Nation/World

Here’s why the Postal Service wanted to remove hundreds of mail sorting machines

This week, Postmaster General Louis DeJoy pulled back on a host of cost-saving measures at the U.S. Postal Service after a public outcry over delivery delays and the potential to upset mail-in voting come November. Of particular concern was the removal of hundreds of mail sorting machines.

According to a grievance filed by the American Postal Workers Union and obtained by The Washington Post, the USPS was poised to decommission 671 of the massive machines, roughly 10% of its inventory, and capable of sorting 21.4 million pieces of paper mail per hour. The Postal Service, by comparison, processes as much as 500 million items each day.

But USPS officials and industry insiders say the removals were part of a long-range plan, one that reflects Americans' diminishing use for letters and growing reliance on package delivery.

The 671 machines slated for removal were scattered across 49 states, the District of Columbia and Puerto Rico. At the state level, the removals correlated closely with population: states with more people, and hence a larger USPS footprint, had more machines taken out. California had the greatest number, 76, followed by Florida (59), Texas (58) New York (52) and Ohio (34). Alaska is the only state with no machines on the list.

Data published in USPS reports submitted annually to the Postal Regulatory Commission show the agency typically decommissions dozens, sometimes hundreds, of machines each year. However, they also show that this year’s reductions in sorting capacity are larger than they were in prior years.

In 2018, for instance, the agency decommissioned roughly 3% of its Delivery Bar Code Sorters, or 125 machines. In 2019, it was 5%, or 186 machines. The 671 on this year's list amounted to about 13%.

The agency "routinely moves equipment around its network as necessary to match changing mail and package volumes," the USPS said in a statement. "Package volume is up, but mail volume continues to decline."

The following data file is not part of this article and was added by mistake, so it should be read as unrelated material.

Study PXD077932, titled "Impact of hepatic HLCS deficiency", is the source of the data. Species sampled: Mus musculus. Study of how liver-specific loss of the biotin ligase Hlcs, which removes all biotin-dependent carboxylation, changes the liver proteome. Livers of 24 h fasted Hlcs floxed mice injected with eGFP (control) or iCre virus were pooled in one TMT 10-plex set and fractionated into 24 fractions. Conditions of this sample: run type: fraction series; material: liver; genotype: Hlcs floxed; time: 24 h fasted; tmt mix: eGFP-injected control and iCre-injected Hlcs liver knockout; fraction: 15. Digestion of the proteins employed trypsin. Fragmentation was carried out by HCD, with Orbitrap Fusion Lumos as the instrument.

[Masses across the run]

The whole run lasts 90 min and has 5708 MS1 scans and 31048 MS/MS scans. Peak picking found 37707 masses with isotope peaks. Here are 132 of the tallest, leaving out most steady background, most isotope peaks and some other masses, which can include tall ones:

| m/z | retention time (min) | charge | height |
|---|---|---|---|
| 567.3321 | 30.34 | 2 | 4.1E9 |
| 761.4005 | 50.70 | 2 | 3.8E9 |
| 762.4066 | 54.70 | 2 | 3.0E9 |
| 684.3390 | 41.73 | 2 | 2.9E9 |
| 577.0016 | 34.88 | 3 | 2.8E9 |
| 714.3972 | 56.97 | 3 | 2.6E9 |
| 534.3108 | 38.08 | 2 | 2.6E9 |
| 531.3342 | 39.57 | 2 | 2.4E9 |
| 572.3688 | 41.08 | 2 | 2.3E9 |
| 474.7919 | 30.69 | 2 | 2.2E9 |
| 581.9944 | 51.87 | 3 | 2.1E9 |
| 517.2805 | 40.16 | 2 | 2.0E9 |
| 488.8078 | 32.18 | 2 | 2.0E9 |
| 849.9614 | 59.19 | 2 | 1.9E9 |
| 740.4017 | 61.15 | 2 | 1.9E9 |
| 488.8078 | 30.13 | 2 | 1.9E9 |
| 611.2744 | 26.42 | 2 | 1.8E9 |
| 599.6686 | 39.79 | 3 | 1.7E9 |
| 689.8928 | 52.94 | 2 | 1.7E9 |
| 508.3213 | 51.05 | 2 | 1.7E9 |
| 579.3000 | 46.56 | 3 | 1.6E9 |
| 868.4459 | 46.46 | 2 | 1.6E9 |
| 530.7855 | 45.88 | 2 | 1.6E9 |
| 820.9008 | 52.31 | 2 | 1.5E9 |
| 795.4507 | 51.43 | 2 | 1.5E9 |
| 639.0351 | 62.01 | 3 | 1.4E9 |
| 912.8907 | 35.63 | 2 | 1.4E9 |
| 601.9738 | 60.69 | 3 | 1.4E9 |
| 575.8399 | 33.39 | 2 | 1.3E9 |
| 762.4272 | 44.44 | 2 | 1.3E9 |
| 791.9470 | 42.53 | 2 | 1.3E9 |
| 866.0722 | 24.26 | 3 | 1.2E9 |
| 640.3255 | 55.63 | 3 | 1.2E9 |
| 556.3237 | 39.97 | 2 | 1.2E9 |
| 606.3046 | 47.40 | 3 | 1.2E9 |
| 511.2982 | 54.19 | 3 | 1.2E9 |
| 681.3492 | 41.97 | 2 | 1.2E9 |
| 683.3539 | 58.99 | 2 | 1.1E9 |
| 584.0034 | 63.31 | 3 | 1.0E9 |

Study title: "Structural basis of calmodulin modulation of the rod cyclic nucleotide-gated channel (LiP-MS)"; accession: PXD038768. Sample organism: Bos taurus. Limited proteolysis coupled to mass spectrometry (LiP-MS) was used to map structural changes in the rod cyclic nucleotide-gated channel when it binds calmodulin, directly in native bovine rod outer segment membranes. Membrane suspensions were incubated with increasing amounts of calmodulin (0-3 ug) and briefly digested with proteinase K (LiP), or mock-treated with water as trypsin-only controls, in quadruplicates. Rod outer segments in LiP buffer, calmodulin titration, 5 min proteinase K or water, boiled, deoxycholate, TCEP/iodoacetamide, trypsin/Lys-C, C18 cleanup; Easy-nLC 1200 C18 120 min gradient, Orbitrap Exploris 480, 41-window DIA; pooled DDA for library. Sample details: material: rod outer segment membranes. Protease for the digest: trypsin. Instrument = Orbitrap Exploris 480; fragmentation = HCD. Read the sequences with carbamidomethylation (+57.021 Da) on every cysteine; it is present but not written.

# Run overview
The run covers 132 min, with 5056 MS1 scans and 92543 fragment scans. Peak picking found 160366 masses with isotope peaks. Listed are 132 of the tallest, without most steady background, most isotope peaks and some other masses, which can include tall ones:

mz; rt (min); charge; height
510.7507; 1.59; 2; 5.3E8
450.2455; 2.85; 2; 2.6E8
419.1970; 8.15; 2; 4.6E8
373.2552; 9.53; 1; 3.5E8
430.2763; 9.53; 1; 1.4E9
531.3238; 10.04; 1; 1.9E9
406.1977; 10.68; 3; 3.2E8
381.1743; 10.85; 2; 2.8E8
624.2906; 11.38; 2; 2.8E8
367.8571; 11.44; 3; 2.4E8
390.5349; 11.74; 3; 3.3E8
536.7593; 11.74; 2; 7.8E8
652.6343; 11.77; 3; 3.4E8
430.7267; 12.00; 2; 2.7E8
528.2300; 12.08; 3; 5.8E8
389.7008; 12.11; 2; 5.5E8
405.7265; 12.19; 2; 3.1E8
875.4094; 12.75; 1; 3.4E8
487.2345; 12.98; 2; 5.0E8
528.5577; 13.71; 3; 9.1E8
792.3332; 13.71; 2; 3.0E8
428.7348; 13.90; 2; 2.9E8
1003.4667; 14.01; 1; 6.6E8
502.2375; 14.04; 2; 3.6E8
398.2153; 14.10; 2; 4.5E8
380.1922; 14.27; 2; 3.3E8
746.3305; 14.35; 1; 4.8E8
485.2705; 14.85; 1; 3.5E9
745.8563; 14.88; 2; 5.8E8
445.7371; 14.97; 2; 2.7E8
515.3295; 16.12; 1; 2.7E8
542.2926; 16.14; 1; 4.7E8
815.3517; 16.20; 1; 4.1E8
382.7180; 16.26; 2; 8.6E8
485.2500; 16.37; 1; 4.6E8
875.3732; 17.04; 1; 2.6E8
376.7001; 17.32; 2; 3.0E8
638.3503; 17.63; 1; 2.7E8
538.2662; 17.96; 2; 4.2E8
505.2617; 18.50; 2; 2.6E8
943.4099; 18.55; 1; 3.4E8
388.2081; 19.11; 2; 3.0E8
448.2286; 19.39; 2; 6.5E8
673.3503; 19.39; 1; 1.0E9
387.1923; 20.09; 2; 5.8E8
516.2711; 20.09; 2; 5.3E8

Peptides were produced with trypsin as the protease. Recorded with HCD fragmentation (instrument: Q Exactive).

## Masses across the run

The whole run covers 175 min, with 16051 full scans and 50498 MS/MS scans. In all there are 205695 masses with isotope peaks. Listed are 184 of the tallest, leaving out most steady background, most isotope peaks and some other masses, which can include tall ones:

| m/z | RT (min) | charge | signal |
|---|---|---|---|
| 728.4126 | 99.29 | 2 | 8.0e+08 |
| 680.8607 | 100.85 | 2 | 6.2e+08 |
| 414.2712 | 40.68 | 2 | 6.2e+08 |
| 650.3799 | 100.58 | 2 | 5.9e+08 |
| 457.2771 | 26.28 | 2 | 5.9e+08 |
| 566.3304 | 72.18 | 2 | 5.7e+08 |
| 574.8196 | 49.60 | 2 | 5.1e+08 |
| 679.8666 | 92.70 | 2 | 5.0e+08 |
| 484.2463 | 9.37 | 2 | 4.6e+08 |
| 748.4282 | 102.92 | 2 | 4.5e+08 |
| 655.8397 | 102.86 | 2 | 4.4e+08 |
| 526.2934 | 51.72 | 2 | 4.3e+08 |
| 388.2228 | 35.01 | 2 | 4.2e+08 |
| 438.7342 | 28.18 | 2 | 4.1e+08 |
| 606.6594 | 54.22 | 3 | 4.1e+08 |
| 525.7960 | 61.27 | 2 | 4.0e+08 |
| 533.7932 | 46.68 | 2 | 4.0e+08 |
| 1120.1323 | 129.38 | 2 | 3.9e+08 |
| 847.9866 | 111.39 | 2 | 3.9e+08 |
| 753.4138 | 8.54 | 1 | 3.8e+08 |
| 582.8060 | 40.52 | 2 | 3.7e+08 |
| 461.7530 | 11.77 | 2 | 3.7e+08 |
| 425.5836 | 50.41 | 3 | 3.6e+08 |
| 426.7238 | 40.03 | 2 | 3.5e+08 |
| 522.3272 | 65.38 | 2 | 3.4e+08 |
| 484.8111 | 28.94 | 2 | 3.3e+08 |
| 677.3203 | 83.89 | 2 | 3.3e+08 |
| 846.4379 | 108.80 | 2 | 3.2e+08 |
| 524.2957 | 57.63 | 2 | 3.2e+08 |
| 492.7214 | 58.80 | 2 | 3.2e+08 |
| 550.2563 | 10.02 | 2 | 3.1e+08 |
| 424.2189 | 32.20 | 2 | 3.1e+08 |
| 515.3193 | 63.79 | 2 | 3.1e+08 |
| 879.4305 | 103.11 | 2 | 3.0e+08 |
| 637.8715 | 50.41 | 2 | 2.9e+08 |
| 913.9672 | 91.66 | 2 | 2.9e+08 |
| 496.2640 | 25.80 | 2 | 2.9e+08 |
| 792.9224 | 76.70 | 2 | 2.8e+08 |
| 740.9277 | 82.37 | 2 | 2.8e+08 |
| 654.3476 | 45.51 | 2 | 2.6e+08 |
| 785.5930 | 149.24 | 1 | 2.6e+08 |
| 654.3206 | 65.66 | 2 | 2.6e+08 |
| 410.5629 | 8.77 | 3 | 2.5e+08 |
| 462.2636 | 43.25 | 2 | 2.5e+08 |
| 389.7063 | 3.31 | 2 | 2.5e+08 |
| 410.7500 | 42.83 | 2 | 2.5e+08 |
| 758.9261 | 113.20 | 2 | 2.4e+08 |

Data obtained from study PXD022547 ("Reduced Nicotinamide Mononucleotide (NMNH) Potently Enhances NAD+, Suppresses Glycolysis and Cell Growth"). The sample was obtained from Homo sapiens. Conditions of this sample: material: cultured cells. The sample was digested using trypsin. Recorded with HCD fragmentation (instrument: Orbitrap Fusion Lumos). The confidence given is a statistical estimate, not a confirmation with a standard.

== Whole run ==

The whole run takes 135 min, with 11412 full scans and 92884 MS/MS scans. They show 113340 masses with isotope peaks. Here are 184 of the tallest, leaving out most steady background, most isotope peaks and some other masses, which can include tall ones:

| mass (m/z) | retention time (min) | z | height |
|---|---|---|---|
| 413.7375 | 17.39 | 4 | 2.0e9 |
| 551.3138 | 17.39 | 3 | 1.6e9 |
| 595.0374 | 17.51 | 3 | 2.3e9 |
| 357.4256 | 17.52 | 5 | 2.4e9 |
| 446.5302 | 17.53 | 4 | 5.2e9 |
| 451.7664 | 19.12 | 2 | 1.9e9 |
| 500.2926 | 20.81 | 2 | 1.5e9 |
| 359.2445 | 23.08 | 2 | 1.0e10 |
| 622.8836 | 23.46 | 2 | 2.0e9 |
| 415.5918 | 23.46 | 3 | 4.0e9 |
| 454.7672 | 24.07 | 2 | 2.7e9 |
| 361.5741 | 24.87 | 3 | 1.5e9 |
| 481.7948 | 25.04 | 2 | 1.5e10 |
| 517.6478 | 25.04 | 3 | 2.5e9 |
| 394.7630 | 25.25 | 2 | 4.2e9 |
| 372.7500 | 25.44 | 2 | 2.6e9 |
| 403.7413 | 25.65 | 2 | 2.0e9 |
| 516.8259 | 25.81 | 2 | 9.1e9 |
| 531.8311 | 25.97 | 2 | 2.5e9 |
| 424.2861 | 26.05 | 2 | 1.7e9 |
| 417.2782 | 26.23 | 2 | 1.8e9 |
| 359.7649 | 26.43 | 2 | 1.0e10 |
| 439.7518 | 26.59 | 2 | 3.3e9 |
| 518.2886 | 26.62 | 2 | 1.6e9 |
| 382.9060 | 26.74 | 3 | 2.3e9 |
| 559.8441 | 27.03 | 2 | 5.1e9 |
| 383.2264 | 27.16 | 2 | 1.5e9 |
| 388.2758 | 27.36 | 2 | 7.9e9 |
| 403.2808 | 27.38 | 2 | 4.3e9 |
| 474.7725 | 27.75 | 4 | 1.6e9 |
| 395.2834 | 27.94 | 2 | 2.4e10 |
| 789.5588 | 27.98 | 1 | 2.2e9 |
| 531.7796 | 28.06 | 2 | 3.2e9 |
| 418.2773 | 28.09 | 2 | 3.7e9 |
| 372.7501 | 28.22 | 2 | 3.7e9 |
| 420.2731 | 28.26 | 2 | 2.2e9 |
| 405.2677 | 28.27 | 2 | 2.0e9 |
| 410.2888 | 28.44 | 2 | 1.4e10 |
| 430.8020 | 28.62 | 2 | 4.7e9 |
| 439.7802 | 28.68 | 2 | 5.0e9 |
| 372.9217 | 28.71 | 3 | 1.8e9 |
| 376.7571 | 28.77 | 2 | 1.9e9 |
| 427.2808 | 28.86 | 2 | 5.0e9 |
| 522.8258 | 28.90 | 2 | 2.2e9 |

The machines can label and sort tens of thousands of letters, bills and ballots, each hour. They include:

-- Facer-Canceler Systems, which label incoming mail with bar codes that allow workers to track items through processing.

-- Bar Code Sorters, among the most common machines, sort labeled letter-size mail into Zip codes and even into delivery sequence for letter carriers.

-- The Flat Sorting Machines and Flat Sequencing Machines, or FSSs, perform similar tasks on larger sized paper mail, though they have run into trouble. A 2018 report by the USPS Inspector General found that a decline in "flat" mail - paper mail larger than letter-size envelopes - made it difficult for the USPS to hit their goals. Some mail handlers also say they find the expensive machines unreliable and prefer to sort flats by hand.

Some postal workers worry that losing some of the machines could spell delays.

"Those machines have done more to create efficiency than any other machine in the past couple decades," said one letter carrier in Los Angeles, who asked not to be named out of fear of reprisal. "If the mail volumes have declined enough to justify [removals] then, fine, but you've also created less room for error if some of these machines break down."

"And these machines are old," the carrier said. "I have to imagine you're creating a pretty slim margin for error if you're removing machines, even if mail volumes have decreased."

The Postal Service been streamlining its sorting equipment since the 2000s, when mail volume began to decline. The machine cuts often coincide with facility consolidations. A 2018 report from the USPS Inspector General found that a "network rationalization plan" that involved facility consolidations and machine removals saved the agency $91 million, a hefty savings, but short of the $1.6 billion projected. The equipment reductions did, however, create valuable floor space for package processing.

Mailing groups have hailed the reductions, saying the Postal Service has long held onto excess capacity that has slowed operations and inflated the cost of service.

"As a general rule, our members believe that the Postal Service should be doing everything it can to encourage entry of commercial mail as deep into its network as it can, and to bypass postal operations to the maximum extent possible," said Michael Plunkett, president and chief executive of PostCom, a national postal commerce advocacy group. "The more times the Postal Service has to handle it, the longer it stays in the Postal Service and network, then the more expensive it is. And honestly, the lower the service quality, the more times the Postal Service has to handle a piece of mail."

But union officials say the middle of a pandemic is the wrong time to remove equipment. Previous cuts mean the remaining ones are pressed into service more often, and routinely need maintenance that isn't always regularly performed.

"I'm always hearing from mechanics and technicians all over the country that they've cut down on maintenance windows," said Randy Zelznick, a retired USPS machine technician who runs the 21st Century Postal Worker blog. "And the demands come down on them. The bosses will say, 'Get these machines back up and running.' Well, if they let them do the maintenance, it never would have broken down. But it's their right to mismanage.

“The sad part is that we have a ton of pride of ownership,” he added. “We have mechanics who get assigned a few machines and they like to keep them humming.”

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